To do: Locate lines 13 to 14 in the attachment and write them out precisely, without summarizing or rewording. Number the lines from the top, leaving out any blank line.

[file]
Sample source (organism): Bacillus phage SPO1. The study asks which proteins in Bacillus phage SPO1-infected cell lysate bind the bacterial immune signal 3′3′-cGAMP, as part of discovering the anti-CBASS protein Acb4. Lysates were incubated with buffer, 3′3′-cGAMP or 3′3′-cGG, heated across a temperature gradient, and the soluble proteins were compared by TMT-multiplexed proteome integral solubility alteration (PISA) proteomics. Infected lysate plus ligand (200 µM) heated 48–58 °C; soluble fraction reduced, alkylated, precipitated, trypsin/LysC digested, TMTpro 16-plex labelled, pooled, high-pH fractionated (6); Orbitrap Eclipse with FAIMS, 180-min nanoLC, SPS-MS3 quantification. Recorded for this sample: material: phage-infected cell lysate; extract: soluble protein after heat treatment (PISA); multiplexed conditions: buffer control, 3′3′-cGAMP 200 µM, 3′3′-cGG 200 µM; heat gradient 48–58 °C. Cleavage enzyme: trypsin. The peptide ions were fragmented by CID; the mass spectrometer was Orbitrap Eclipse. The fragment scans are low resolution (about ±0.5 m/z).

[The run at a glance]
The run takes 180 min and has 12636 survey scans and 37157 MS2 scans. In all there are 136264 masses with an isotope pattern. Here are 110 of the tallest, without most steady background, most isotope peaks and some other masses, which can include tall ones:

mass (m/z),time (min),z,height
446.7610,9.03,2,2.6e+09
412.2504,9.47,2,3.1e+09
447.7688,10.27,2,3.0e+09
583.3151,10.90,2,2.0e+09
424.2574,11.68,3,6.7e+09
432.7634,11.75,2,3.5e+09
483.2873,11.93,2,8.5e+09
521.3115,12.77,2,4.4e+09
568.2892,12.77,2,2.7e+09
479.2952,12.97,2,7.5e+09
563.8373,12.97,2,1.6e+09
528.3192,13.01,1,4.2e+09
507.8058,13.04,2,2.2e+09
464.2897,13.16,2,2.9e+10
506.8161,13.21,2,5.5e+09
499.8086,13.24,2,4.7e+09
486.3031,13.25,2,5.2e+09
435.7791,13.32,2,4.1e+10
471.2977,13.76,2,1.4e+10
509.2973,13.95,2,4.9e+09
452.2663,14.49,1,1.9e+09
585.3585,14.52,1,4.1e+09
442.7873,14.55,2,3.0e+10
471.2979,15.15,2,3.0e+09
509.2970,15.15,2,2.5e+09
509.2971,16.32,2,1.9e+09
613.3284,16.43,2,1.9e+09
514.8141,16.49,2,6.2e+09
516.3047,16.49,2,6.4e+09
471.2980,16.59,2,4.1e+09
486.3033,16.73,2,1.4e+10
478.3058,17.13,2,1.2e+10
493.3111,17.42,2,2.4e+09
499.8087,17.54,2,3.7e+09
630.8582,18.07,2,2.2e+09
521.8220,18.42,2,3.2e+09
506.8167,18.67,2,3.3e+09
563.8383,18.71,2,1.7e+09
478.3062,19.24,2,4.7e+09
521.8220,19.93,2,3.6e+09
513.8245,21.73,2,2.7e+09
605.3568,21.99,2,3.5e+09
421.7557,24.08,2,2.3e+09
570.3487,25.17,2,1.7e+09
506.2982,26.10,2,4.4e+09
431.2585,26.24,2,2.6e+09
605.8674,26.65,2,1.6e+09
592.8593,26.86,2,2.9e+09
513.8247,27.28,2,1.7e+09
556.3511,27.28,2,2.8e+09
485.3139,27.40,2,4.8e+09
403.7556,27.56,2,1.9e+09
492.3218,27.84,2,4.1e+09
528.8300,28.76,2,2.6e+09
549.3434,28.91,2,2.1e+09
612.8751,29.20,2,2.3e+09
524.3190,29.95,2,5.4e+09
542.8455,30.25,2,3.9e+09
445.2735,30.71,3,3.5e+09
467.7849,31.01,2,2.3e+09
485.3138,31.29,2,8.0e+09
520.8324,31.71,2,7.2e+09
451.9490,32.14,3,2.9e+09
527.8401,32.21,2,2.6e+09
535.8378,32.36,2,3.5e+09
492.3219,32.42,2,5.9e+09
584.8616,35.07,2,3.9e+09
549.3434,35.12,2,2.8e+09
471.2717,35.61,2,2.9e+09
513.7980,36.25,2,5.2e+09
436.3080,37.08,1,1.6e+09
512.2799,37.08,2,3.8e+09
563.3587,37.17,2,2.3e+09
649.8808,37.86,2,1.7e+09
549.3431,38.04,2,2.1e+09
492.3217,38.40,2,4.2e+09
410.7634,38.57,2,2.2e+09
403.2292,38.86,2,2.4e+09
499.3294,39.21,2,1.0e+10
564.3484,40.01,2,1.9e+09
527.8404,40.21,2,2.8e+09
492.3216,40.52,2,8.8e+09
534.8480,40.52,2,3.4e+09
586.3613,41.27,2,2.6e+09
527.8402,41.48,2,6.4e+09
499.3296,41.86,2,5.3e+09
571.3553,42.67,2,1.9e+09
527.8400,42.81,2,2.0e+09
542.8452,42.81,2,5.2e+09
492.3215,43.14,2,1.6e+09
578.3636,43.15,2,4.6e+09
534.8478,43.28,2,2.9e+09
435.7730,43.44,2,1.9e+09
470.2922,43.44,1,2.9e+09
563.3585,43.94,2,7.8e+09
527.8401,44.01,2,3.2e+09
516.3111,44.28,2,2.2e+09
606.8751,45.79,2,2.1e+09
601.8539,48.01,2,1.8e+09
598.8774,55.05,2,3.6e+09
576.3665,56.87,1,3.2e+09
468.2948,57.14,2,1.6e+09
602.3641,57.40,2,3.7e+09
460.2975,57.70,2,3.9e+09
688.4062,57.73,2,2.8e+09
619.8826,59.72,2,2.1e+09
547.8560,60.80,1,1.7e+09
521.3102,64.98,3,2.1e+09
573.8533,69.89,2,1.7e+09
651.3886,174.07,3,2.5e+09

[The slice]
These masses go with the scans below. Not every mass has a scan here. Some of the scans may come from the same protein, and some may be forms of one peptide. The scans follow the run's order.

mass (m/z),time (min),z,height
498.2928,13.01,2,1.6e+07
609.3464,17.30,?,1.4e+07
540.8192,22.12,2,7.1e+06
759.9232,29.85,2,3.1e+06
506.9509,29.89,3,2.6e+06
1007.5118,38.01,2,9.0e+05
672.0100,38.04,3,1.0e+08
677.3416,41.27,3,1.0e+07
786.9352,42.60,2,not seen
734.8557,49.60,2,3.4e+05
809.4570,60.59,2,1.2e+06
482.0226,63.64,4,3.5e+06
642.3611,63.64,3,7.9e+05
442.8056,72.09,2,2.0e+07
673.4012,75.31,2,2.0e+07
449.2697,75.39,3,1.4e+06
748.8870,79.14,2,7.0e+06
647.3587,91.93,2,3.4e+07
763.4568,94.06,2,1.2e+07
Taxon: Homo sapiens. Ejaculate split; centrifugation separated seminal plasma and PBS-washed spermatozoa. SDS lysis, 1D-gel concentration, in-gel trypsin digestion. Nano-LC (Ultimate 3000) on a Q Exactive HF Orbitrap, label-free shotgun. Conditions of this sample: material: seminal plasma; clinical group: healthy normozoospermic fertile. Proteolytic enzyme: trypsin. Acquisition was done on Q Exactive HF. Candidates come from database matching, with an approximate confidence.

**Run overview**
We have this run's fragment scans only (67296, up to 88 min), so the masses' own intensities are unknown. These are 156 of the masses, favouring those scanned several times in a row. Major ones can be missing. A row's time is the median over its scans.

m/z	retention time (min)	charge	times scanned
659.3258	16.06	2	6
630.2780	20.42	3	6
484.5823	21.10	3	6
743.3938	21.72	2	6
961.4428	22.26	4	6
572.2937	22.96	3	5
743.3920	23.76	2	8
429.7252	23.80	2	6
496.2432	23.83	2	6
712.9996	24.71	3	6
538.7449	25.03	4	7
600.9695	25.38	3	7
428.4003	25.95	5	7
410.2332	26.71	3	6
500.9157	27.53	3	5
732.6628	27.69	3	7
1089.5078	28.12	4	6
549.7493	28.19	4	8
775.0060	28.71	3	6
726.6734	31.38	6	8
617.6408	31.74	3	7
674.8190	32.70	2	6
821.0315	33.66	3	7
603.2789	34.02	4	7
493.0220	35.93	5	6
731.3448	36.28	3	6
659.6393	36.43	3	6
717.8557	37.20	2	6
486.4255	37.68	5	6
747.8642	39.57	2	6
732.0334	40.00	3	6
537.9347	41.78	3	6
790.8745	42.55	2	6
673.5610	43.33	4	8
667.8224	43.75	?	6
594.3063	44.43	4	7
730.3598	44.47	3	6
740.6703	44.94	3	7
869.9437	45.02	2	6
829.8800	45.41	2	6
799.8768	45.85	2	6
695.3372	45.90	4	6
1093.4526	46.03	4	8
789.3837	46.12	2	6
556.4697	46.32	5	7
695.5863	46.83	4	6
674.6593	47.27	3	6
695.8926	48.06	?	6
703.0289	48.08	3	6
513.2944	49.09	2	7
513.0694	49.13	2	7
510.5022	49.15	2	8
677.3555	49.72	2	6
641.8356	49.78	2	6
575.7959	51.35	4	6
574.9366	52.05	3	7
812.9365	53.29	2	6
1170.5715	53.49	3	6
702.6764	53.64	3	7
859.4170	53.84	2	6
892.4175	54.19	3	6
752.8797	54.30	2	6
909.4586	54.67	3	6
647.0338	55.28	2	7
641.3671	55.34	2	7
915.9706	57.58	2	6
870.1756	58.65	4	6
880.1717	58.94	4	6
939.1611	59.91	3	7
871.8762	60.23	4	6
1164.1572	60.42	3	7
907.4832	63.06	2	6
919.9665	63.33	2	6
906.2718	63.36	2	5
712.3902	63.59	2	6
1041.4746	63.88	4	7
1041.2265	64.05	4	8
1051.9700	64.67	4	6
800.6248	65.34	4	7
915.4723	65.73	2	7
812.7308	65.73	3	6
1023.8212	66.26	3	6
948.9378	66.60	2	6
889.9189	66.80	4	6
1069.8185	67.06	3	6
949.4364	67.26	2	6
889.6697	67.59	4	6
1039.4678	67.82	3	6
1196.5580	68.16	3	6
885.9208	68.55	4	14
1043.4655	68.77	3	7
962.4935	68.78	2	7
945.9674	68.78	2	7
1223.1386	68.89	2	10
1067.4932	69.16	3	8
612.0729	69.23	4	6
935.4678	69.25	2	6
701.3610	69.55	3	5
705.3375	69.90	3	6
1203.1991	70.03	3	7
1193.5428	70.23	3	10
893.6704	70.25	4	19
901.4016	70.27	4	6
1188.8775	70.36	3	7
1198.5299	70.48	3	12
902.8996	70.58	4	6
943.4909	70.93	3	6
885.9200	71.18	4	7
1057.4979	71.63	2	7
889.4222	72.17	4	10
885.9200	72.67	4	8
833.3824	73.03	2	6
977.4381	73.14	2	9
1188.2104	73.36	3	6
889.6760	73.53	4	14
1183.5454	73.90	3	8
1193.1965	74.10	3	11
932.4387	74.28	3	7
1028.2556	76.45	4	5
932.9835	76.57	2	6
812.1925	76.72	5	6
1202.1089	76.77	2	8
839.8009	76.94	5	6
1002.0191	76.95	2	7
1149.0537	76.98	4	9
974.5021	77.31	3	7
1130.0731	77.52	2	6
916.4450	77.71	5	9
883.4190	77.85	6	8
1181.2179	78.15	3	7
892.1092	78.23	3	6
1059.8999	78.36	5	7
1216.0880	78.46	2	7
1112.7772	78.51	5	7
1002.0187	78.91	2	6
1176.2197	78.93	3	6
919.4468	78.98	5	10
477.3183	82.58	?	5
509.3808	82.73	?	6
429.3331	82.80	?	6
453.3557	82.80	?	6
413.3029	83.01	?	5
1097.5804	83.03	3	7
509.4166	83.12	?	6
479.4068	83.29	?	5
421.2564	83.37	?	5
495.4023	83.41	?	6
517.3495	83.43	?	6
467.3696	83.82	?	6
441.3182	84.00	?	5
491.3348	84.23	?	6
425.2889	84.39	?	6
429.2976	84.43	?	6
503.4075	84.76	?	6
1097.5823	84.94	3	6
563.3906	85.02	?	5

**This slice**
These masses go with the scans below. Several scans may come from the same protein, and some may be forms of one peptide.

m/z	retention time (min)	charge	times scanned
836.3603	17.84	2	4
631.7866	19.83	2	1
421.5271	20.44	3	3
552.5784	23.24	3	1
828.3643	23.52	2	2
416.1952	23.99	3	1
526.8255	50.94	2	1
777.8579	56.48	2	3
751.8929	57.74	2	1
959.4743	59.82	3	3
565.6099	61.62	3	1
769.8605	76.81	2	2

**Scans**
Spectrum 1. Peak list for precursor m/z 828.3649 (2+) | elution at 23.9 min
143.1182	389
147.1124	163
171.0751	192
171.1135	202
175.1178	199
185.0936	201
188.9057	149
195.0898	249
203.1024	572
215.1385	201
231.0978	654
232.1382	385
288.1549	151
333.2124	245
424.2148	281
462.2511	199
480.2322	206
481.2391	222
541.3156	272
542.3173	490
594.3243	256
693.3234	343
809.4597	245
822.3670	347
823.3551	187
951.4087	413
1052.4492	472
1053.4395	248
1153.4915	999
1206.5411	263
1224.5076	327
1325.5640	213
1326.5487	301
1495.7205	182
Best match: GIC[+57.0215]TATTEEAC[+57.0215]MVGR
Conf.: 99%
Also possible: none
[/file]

568.2892,12.77,2,2.7e+09
479.2952,12.97,2,7.5e+09